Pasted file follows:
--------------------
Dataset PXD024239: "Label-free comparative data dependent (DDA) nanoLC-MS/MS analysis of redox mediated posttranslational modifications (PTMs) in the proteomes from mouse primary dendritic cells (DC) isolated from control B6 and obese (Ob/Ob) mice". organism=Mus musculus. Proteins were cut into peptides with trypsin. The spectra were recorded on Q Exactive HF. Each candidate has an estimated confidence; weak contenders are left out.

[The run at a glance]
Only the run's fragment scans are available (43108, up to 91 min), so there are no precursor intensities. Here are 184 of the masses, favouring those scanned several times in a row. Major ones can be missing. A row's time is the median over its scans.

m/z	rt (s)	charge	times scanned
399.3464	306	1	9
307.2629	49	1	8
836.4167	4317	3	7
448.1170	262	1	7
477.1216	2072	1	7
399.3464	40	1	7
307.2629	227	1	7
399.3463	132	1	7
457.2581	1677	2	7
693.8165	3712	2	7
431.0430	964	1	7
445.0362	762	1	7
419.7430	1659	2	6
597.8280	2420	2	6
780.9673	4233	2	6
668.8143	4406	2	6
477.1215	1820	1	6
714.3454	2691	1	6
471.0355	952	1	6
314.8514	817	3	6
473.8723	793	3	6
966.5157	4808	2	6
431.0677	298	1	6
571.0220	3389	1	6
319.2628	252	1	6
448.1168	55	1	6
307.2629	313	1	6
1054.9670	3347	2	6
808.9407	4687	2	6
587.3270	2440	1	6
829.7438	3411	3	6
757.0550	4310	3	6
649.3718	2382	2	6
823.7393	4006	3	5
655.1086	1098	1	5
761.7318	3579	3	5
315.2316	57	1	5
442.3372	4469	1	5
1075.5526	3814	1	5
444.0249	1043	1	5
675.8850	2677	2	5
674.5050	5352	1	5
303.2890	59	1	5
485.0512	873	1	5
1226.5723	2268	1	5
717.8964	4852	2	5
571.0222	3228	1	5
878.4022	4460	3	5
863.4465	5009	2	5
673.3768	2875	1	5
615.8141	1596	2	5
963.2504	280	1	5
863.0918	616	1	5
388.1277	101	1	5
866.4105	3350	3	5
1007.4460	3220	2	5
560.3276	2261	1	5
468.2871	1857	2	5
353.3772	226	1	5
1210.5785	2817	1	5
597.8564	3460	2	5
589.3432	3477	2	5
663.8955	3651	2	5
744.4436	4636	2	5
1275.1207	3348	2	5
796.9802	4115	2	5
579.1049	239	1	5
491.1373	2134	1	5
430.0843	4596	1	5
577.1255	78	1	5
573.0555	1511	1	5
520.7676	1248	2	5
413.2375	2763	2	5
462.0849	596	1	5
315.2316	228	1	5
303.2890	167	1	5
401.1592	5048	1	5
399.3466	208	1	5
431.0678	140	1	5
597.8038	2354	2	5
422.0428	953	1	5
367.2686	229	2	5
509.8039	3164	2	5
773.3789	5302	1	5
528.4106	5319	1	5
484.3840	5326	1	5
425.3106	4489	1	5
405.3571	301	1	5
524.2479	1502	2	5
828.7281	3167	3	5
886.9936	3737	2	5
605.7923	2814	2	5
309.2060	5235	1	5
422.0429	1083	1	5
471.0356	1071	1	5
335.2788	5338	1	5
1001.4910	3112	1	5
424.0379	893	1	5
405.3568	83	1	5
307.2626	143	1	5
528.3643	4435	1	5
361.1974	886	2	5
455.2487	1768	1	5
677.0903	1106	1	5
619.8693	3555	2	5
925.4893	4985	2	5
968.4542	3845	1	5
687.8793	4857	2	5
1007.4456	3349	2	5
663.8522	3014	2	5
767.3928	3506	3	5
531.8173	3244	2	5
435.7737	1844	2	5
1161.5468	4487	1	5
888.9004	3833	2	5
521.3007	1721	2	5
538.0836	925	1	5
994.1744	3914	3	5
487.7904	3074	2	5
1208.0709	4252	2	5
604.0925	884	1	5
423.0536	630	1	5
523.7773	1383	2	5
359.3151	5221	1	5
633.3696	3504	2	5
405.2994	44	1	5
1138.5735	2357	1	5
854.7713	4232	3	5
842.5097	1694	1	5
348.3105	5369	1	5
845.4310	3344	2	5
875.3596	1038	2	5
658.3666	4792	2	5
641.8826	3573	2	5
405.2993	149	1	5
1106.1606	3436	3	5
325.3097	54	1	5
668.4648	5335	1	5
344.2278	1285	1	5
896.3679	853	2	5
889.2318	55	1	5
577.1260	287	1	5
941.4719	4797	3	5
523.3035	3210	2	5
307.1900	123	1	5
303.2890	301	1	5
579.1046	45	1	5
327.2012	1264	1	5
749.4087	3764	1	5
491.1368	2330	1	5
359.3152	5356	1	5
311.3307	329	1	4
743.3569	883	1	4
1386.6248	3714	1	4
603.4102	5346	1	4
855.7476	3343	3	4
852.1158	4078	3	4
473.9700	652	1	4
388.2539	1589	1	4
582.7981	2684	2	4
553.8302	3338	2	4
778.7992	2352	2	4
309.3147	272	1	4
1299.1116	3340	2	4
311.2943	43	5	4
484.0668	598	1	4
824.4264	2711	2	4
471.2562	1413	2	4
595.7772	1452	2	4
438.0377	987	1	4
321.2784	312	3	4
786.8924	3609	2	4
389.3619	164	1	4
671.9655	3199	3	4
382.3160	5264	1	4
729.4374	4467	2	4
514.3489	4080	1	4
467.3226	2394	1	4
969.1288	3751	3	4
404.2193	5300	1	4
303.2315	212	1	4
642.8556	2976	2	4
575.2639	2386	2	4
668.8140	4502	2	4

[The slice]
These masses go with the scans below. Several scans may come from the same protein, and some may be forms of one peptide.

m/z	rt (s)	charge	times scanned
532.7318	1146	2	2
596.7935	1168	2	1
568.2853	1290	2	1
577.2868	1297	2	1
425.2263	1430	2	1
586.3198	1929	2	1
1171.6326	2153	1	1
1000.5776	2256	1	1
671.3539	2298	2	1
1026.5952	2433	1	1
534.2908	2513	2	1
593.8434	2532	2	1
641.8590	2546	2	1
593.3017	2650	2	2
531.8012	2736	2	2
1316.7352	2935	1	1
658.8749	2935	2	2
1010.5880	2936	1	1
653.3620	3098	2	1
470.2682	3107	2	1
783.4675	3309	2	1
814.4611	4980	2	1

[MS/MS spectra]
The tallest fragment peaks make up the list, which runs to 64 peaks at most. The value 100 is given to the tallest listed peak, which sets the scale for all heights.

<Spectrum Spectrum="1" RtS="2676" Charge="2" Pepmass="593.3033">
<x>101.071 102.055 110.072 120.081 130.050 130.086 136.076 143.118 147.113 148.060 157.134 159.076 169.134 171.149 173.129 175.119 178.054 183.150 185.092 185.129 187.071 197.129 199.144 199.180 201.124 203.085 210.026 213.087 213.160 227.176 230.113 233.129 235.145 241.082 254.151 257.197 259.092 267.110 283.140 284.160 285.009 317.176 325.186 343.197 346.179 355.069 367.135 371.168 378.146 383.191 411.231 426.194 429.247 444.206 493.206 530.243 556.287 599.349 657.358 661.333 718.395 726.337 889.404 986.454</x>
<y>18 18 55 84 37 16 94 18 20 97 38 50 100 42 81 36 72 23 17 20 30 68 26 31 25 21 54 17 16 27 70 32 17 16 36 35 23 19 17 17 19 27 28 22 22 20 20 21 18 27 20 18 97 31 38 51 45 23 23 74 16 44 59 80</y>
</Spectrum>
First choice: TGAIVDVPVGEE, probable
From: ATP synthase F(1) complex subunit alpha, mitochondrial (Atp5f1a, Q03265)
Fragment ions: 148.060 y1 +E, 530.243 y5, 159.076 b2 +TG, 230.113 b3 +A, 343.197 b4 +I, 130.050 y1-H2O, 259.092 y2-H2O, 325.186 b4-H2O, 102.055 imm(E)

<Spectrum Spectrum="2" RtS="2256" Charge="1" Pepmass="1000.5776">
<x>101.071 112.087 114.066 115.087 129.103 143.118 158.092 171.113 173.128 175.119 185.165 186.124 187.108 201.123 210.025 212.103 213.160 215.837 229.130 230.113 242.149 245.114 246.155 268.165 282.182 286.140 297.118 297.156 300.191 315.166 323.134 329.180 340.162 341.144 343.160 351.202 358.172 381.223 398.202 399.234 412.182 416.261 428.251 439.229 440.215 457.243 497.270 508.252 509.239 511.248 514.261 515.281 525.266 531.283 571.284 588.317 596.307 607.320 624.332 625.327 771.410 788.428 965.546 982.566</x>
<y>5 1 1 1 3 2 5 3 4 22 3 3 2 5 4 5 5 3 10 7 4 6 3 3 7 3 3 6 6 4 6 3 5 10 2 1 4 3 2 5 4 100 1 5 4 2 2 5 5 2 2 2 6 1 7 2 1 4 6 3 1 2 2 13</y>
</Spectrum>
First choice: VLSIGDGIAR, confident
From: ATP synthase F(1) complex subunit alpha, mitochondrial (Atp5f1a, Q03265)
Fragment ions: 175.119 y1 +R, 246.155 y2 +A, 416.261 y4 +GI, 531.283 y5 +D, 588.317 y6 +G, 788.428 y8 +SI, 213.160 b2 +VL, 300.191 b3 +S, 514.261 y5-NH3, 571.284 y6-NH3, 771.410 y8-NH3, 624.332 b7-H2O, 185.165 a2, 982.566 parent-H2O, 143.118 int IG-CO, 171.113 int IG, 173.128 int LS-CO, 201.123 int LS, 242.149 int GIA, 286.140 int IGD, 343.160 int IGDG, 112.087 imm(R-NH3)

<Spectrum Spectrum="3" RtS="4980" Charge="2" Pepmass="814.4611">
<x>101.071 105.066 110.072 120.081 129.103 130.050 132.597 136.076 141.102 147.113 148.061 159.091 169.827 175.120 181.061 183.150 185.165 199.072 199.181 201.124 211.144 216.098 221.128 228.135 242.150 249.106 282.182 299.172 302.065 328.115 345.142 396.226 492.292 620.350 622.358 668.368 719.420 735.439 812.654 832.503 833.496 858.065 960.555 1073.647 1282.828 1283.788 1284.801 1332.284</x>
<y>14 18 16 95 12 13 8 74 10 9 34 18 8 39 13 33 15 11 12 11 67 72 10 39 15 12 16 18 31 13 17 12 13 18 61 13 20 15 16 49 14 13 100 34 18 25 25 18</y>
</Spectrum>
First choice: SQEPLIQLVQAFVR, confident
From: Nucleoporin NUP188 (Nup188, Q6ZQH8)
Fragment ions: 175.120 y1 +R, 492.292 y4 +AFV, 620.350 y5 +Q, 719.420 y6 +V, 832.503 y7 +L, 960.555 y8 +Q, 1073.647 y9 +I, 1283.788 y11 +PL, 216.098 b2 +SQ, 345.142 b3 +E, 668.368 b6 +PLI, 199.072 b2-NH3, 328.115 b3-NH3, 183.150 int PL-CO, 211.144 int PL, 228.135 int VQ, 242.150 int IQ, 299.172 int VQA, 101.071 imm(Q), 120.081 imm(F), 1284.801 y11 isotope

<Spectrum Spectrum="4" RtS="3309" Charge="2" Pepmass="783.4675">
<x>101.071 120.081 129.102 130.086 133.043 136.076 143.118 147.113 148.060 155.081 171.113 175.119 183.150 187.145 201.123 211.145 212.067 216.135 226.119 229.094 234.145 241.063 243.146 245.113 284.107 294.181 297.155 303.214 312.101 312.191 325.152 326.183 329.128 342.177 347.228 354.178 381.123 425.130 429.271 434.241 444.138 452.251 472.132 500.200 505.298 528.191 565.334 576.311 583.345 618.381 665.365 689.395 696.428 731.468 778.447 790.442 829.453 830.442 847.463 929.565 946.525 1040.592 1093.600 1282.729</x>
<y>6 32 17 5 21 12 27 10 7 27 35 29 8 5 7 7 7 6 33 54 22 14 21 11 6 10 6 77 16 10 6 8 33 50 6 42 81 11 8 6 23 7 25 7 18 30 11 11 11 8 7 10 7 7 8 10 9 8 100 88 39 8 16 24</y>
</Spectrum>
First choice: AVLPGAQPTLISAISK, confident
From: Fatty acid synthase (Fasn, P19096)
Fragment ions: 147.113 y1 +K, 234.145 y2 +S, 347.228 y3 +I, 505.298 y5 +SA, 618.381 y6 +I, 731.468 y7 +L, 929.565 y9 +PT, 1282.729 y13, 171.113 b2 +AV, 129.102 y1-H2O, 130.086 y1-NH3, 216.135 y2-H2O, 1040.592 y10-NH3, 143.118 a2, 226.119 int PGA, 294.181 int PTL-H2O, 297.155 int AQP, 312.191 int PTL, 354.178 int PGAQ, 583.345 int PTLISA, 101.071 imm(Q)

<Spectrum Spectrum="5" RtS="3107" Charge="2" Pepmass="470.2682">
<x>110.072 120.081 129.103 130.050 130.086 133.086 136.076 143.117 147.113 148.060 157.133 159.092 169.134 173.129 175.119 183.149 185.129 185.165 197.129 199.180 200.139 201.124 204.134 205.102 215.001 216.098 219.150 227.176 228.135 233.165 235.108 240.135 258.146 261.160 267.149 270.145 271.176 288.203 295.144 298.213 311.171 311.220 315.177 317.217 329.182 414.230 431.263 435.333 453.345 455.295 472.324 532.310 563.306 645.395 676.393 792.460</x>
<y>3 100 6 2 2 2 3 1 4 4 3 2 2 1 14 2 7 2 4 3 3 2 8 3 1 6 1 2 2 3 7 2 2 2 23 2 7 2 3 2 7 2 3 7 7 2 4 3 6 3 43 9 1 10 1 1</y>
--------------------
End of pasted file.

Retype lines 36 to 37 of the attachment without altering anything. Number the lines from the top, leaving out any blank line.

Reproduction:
757.0550	4310	3	6
649.3718	2382	2	6